Optimus’ traditional August Block Party this year could be the biggest of all in the previous 20 years, since it marks the company’s last such party in its present location.
President Tom Duff today announced that Optimus postproduction and One at Optimus production will move to two customized floors in the Wrigley Building at 410 N. Michigan Avenue this fall.
So there will be ample reason to celebrate the company’s new adventure ahead and to toast the memories of its past accomplishments on Grand Avenue.
To accommodate the company’s continuing growth, Duff says, Optimus will occupy 38,000-sq. ft. of open space on two floors, 11 and 12, in the historic Wrigley Building’s north tower. Connecting the two floors will be a newly-built, large spiral staircase, enabling easier collaboration among its creative teams.
The reason for the move, says Duff, was “to have a blank canvas on which to build a new Optimus from scratch. We asked ourselves, if we were to start over again, what would we do. We looked at a lot of places and the Wrigley Building, iconic, classy and ideally located – ideally answered our requirements.”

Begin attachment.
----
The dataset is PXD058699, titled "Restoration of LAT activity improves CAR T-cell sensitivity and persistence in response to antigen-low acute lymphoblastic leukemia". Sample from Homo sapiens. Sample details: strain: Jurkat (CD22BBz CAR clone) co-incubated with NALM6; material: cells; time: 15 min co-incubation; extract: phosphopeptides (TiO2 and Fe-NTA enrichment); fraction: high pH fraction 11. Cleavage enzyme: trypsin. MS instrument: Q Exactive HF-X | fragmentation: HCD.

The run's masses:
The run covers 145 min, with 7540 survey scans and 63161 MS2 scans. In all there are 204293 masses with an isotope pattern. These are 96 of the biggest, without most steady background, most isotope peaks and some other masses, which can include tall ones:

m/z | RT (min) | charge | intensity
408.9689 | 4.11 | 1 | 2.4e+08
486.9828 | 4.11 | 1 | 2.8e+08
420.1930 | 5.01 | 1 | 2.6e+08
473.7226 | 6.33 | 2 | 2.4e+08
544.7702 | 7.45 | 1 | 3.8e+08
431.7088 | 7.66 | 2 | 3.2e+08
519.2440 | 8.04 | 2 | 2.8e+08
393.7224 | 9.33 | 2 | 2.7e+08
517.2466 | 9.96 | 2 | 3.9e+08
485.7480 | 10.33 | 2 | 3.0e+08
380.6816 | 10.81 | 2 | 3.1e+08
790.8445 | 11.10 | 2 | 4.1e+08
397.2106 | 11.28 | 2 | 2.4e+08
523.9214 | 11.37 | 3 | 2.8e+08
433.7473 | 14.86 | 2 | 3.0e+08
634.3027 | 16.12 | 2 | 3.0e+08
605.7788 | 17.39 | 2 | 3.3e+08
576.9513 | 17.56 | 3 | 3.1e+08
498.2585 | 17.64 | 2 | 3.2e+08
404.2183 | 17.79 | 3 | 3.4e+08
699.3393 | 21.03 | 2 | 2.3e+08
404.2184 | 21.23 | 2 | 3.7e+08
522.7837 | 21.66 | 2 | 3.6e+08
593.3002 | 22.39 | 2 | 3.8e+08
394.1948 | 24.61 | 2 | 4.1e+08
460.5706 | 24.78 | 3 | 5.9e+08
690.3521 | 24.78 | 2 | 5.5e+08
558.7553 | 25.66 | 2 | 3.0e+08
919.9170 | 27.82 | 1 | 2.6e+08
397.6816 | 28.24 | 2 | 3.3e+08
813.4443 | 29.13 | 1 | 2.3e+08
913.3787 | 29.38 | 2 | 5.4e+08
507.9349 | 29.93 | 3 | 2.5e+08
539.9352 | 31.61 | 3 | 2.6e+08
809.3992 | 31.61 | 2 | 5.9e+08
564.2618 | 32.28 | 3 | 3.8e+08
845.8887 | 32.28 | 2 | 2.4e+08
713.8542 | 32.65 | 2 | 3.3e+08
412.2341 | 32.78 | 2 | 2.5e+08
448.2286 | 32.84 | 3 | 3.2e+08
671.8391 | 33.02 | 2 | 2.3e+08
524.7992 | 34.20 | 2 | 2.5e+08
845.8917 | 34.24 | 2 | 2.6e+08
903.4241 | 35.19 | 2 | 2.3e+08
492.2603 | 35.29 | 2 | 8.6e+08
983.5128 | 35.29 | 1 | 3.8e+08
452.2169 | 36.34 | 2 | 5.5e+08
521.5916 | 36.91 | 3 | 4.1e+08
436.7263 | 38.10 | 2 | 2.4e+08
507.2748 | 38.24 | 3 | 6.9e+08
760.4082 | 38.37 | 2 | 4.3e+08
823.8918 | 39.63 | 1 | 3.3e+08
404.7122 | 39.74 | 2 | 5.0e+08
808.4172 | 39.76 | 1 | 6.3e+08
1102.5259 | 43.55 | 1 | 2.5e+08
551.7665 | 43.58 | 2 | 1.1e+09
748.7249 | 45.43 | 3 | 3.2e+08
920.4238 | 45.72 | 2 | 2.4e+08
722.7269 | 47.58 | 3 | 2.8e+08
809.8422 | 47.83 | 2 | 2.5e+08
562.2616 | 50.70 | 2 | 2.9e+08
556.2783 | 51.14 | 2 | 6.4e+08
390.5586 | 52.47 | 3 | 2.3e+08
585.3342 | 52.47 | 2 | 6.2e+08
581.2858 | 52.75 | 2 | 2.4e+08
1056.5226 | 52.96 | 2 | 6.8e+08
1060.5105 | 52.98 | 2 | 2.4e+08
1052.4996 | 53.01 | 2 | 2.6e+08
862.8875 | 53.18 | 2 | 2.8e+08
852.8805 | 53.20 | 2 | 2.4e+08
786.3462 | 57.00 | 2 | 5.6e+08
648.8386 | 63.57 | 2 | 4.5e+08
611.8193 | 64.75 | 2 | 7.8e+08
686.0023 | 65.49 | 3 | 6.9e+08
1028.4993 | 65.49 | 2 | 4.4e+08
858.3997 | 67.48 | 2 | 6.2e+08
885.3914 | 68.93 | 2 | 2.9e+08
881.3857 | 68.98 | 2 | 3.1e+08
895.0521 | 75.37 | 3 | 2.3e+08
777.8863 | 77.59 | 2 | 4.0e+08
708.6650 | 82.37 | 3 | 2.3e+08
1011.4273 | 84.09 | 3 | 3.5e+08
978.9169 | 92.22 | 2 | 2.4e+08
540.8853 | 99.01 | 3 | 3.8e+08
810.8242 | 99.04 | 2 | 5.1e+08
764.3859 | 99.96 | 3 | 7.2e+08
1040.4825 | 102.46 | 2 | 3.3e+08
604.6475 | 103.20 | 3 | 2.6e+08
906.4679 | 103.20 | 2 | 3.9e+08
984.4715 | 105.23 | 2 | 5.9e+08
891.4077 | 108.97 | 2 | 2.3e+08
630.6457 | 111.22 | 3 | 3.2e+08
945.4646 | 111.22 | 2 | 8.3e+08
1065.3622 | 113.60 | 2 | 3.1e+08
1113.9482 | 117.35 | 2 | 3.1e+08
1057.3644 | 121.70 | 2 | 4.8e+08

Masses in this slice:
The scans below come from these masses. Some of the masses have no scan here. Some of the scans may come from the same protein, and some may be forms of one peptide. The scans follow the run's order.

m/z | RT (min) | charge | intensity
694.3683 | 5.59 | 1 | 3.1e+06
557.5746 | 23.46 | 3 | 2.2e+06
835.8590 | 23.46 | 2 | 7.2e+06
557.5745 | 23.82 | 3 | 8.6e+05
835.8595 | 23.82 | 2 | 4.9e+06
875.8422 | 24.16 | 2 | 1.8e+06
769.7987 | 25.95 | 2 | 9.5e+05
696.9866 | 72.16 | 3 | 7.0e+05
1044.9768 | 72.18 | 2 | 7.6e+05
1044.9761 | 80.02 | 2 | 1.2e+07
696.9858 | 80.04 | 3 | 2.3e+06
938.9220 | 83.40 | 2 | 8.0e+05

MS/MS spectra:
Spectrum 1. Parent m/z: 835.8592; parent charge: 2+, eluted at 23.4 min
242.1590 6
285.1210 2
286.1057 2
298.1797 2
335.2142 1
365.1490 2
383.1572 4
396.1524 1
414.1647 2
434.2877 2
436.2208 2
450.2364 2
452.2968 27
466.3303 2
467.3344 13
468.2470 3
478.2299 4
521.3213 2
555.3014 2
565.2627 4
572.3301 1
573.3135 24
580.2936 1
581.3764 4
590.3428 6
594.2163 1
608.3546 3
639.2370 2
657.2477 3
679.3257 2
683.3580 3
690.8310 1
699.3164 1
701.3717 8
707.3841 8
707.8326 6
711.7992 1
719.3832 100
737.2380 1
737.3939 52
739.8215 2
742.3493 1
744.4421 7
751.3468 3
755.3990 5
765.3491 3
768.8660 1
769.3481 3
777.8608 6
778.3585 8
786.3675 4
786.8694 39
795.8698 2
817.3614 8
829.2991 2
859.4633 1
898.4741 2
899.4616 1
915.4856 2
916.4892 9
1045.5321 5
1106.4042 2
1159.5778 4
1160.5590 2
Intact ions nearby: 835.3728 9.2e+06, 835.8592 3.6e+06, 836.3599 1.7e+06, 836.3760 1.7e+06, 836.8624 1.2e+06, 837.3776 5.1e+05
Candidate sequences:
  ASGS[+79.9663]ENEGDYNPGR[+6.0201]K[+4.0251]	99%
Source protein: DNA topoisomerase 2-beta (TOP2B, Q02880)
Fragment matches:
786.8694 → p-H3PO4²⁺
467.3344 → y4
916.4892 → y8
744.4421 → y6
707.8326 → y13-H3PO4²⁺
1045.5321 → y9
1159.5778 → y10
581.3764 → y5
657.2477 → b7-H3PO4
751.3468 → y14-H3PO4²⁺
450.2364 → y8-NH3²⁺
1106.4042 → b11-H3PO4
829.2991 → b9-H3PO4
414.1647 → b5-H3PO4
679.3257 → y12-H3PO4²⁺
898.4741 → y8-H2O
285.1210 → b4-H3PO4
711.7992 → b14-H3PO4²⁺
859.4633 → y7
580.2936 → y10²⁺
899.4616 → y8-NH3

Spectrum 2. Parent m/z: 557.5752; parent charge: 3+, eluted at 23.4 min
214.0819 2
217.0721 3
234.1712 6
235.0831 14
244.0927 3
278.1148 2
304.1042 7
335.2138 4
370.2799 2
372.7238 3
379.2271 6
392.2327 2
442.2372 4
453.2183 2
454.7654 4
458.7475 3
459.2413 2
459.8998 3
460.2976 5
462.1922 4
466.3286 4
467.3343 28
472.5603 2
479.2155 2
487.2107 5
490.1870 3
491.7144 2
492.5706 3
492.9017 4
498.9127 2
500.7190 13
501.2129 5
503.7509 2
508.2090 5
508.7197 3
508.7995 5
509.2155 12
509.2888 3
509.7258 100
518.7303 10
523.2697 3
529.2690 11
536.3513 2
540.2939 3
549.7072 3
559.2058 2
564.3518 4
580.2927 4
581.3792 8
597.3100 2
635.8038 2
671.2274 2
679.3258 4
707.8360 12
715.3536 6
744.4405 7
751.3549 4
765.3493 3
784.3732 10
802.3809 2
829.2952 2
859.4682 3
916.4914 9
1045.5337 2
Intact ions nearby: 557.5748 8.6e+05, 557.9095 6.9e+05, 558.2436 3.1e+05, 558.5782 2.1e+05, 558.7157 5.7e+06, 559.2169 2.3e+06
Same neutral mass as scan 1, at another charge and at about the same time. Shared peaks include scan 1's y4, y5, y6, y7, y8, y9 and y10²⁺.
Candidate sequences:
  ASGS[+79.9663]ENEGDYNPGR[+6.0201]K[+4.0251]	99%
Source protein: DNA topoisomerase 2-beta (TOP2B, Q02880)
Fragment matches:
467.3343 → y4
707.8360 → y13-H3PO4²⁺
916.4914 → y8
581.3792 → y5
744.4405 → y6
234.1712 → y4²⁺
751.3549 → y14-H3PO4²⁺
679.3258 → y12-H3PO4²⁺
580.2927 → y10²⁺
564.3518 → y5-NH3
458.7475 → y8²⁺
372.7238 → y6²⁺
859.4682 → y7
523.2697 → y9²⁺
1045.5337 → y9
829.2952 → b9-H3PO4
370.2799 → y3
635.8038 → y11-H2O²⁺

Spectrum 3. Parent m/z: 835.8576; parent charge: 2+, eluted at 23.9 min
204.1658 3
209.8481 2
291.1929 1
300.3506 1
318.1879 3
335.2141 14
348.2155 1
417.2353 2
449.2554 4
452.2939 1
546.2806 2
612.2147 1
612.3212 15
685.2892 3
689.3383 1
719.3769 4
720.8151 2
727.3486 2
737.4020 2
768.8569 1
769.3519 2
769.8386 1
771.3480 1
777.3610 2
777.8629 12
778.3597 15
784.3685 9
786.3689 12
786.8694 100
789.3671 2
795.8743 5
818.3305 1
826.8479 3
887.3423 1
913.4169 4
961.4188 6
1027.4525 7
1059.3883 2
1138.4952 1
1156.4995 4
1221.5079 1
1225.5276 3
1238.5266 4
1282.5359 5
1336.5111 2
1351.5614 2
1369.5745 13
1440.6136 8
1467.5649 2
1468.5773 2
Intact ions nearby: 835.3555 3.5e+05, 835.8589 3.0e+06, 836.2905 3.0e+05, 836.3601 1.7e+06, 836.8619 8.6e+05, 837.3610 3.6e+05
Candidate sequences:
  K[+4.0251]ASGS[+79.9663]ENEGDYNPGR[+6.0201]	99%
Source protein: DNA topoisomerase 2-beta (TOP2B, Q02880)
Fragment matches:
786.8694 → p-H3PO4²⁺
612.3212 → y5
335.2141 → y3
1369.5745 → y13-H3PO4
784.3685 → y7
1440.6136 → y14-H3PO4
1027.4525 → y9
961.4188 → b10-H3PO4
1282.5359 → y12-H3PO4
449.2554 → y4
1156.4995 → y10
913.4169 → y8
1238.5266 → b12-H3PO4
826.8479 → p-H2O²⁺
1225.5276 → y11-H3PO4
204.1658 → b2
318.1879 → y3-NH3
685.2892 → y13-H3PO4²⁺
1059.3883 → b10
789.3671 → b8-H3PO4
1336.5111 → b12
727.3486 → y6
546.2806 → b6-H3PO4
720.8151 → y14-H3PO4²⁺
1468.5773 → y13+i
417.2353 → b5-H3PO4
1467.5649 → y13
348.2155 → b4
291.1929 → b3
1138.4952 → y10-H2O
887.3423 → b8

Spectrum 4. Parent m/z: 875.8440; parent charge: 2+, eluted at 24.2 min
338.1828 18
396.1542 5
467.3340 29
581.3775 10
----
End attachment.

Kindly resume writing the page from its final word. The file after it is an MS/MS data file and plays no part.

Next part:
With its new space, Optimus will have the largest footprint among the city’s highest-volume post/production houses, Cutters, Optimus, The Whitehouse and The Mill, “and the coolest space,” Duff adds with a laugh.
The space was designed and is aggressively being built-out by interior architects Graham, Anderson, which have worked with other new Wrigley Building tenants. Floors 10 through 18 had been gutted over a little more than a year ago, so the remodeling is expected to be completed by the expected October or November move-in date.
The Wrigley building facility will be in stark contrast to the Optimus’ aging 50,000 sq. ft. building at Grand and St. Clair, “a sprawl over five stories with wasted space,” Duff notes.
The building has been sold, but the buyer and sale price were not disclosed.
The post/production house employs 77 in Chicago and 10 in Santa Monica.
Duff and original partners Glen Noren, Randy Palmer and Scott Yurks, have owned the Optimus company since July, 1996, when they purchased it from Anheuser-Busch, which a decade earlier had bought it from founder/editor Jimmy Smyth to expand its Creative Services activities.
The Optimus building has enjoyed a continuous a film industry history dating back to the 1950s. It was originally occupied by an equipment house, purchased by a music recording company and sold to Smyth in the 1960s. Duff and partners purchased it in 2005.